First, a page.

Sony Interactive Entertainment and Lenovo have now announced a new agreement that will allow the latter company to license the use of PlayStation VR’s industrial design for the Lenovo’s Google Daydream-powered Mirage Solo VR headset. What’s more, the partnership will allow the two companies to work in conjunction with one another, enhancing the overall design. For Sony’s part, the company hopes to assist Lenovo in pushing VR further into the mainstream with its popular and time-proven technology. No financial details included in the deal have been provided as of this writing.
Background: Sony’s PlayStation VR has been one of the top-selling VR devices on the market since its launch in 2016, having had over three million units sold since October 2016 as of September. As its name implies, the system is only intended for use alongside the PlayStation system and more specifically with the PlayStation 4 console. Players interact with the virtual world via the devices headset, Sony Move motion controllers, and a PS VR camera that helps track the user’s head movement. The company had previously indicated that it is ready to move forward to improve its VR in early September. At the time, Sony centered its attention on current problems with the technology, including the fact that VR wearers are essentially blind to the outside world while they’re in the virtual experience. However, the details regarding exactly what improvements might be seen in a next-generation Sony PlayStation VR haven’t really been given and the new announcement doesn’t provide any specifics either.
Quite to the contrary, Lenovo’s Mirage Solo is a standalone VR headset operating on Google’s Daydream platform that’s only been on the market since May of this year. That sets the $400 Mirage Solo apart from Sony’s offering in several ways, with the most obvious being that it doesn’t depend on a secondary set of camera hardware or a console to immerse the wearer in a virtual environment. It’s also loaded with Google’s Android-based Daydream but doesn’t require the hardware from a smartphone to work. As a result of that, power is traded-off for portability and the features are much more lightweight, while the applications, experiences, and games that can be than can be found for PlayStation. Motion is tracked via 6DOF technologies for accurate head tracking and that tech is also found in the bundled controller, and two external cameras track the world around the user.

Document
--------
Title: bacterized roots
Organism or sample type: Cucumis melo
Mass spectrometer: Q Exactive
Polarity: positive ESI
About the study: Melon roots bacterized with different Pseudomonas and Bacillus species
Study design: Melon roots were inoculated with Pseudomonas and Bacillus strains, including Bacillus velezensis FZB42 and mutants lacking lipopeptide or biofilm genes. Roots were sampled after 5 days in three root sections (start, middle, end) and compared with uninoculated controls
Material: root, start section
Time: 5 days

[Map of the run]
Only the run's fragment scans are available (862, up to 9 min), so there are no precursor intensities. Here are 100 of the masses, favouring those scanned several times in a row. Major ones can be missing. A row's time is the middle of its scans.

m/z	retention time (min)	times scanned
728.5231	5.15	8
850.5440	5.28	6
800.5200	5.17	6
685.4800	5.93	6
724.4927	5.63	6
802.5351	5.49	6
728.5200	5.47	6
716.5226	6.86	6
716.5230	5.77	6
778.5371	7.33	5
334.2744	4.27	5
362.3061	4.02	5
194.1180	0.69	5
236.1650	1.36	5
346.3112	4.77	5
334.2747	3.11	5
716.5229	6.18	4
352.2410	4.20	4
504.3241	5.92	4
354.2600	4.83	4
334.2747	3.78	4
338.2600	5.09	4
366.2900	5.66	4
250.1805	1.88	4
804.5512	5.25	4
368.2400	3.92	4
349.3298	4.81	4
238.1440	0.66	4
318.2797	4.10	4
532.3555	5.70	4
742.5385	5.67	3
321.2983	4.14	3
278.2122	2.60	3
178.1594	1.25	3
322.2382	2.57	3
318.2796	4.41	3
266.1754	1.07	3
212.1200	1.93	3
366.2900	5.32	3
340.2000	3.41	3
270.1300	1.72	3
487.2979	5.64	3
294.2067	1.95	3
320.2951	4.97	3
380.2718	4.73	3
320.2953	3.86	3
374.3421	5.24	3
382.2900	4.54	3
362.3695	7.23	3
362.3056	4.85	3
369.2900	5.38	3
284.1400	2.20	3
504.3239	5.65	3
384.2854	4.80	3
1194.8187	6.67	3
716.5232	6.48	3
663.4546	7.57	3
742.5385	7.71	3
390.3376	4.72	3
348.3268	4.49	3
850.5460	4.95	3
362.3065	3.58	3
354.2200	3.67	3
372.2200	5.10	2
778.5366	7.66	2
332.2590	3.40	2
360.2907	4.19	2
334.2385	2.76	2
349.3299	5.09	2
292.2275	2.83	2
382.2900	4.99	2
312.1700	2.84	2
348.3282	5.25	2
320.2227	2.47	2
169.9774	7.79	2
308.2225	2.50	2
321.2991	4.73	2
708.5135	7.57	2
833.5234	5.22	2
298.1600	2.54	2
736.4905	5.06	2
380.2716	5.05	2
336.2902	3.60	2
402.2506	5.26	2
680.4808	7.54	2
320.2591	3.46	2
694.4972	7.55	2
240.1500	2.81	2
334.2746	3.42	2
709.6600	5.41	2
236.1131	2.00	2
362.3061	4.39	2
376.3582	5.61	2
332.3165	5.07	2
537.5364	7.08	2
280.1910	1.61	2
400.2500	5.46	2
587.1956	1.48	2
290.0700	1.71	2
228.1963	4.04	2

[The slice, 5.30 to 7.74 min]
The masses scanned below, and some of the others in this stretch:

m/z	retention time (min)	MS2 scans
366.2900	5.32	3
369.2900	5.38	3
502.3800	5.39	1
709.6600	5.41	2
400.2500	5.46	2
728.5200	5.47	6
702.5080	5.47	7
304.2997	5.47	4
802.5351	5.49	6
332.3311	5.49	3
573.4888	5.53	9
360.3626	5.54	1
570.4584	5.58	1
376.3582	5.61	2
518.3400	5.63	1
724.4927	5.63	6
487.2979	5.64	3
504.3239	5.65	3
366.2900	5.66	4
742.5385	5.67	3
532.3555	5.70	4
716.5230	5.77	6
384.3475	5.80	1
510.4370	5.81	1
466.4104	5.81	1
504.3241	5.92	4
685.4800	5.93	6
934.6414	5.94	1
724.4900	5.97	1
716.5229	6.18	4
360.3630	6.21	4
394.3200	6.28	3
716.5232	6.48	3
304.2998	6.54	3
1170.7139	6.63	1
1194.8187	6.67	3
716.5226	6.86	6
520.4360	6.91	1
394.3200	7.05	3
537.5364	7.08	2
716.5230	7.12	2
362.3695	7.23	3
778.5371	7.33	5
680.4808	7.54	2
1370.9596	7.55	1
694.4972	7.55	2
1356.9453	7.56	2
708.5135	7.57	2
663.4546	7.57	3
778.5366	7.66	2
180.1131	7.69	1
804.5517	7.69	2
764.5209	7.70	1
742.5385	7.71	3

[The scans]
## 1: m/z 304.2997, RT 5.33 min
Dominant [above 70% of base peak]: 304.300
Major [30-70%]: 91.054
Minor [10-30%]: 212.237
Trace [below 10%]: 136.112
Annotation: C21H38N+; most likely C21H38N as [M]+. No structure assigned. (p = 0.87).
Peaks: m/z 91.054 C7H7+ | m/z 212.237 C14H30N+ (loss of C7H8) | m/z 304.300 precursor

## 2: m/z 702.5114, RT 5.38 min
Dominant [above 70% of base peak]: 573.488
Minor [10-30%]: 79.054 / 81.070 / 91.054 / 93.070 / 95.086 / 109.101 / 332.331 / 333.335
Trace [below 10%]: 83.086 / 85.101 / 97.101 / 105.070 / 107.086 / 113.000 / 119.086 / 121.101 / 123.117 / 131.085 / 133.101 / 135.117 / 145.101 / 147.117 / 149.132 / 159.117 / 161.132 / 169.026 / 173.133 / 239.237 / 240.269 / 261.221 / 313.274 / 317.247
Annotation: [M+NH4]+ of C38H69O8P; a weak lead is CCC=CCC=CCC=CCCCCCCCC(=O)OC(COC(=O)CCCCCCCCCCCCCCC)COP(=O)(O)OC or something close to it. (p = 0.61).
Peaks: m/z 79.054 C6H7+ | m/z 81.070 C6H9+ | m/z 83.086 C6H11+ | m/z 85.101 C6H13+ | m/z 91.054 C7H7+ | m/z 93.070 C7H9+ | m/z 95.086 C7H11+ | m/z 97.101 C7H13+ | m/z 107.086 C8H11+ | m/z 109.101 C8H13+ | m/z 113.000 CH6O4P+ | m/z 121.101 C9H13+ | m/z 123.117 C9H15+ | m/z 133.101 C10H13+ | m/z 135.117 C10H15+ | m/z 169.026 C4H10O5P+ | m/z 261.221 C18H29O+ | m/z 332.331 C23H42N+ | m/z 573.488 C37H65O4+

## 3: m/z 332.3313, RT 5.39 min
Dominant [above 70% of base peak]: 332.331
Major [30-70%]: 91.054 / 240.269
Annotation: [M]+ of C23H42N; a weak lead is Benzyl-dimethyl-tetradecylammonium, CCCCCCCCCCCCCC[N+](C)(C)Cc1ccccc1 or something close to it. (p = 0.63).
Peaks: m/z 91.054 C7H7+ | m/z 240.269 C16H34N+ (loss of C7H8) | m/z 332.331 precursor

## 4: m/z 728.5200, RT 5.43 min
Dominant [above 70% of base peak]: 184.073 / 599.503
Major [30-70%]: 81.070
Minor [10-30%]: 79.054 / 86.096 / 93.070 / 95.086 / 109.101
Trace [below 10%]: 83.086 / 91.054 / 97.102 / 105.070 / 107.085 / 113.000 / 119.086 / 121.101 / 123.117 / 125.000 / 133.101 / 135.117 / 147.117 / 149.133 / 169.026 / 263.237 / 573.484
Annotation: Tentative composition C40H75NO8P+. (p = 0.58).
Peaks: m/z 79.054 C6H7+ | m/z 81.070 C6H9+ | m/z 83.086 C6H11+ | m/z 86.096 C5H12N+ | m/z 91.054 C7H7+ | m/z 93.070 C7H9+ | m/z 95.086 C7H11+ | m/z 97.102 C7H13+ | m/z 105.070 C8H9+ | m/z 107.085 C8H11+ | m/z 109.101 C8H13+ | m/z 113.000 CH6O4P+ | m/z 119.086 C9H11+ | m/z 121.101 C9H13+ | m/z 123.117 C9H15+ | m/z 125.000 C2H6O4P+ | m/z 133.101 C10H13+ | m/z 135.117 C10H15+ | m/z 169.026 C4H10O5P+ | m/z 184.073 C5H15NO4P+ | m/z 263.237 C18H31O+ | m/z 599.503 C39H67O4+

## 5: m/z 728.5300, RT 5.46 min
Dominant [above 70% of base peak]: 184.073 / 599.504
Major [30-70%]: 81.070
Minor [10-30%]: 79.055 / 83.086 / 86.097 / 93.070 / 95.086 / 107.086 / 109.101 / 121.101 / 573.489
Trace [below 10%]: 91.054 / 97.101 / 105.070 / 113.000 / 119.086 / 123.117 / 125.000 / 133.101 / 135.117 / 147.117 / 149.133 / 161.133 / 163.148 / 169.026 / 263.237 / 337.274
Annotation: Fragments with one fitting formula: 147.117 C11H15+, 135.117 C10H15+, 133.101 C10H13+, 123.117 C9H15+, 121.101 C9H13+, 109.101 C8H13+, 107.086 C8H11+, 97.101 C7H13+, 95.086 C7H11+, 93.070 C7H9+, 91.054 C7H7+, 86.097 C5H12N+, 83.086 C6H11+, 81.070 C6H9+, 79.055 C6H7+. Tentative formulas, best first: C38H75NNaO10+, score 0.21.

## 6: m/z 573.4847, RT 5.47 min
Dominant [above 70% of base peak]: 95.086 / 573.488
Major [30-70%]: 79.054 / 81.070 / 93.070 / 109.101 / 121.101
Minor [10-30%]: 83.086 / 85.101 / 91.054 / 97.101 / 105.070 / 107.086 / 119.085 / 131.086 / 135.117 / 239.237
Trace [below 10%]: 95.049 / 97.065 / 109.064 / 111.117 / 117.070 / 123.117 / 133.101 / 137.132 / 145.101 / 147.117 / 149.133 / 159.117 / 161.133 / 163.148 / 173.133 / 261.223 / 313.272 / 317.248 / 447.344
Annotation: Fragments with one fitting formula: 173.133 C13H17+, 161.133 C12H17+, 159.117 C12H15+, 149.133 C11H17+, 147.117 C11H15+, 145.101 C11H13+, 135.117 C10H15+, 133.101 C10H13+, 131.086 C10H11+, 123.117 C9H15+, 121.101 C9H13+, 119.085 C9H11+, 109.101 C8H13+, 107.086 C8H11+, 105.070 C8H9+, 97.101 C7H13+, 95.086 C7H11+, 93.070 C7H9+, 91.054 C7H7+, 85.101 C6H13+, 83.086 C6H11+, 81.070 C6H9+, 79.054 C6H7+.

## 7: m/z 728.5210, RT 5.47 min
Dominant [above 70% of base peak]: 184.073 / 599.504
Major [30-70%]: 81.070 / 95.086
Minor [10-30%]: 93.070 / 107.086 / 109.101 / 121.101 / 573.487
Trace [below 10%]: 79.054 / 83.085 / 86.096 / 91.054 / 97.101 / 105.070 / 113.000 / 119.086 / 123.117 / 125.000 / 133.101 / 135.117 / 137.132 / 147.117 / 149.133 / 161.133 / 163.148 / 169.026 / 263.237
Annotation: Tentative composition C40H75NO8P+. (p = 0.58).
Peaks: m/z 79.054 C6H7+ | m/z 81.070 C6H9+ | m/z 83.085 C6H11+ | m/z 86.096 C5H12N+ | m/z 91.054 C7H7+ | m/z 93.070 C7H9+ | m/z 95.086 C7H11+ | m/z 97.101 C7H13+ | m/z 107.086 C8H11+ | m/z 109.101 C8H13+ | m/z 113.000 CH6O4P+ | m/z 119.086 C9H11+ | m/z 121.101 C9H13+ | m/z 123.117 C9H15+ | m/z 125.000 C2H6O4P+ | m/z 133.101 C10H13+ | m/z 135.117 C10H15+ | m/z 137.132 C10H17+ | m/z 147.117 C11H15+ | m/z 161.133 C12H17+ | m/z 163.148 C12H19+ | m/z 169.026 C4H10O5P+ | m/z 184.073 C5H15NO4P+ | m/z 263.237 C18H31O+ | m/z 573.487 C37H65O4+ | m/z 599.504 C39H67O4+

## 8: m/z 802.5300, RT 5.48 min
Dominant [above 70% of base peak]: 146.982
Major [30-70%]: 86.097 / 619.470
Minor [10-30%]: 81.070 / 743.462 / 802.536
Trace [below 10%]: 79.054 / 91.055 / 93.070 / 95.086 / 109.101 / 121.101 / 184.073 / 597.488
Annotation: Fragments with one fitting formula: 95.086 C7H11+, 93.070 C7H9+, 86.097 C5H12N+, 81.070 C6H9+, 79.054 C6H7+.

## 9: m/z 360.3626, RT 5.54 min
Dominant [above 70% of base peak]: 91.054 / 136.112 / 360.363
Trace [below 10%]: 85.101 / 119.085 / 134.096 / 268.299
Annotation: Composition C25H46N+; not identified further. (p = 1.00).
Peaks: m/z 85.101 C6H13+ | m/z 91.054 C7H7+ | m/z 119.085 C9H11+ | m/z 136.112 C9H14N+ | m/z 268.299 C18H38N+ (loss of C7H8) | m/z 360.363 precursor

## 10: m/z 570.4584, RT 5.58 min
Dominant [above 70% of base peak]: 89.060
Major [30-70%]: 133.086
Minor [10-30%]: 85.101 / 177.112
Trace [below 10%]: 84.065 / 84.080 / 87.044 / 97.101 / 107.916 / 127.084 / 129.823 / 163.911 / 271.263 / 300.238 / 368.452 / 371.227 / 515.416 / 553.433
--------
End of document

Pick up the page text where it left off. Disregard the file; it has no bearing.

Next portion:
Impact: Given that both Sony and Lenovo’s VR products are already on shelves, it’s not immediately clear what the two companies have in mind for the partnership. It’s also worth noting that the two devices are already very similar in terms of aesthetics and overall design. The shape of the eyepiece section and the padded top-area that rests against a user’s head, for example, are almost identical in shape. The same is true of the style and look of the single head strap that ensures a snug fit, with a few minor differences in how the strap adjustment mechanism looks. So it seems as though the partnership could actually just be an agreement that allows Sony’s design to continue being used by Lenovo in exchange for some other benefit or financial return, rather than a partnership for something entirely new.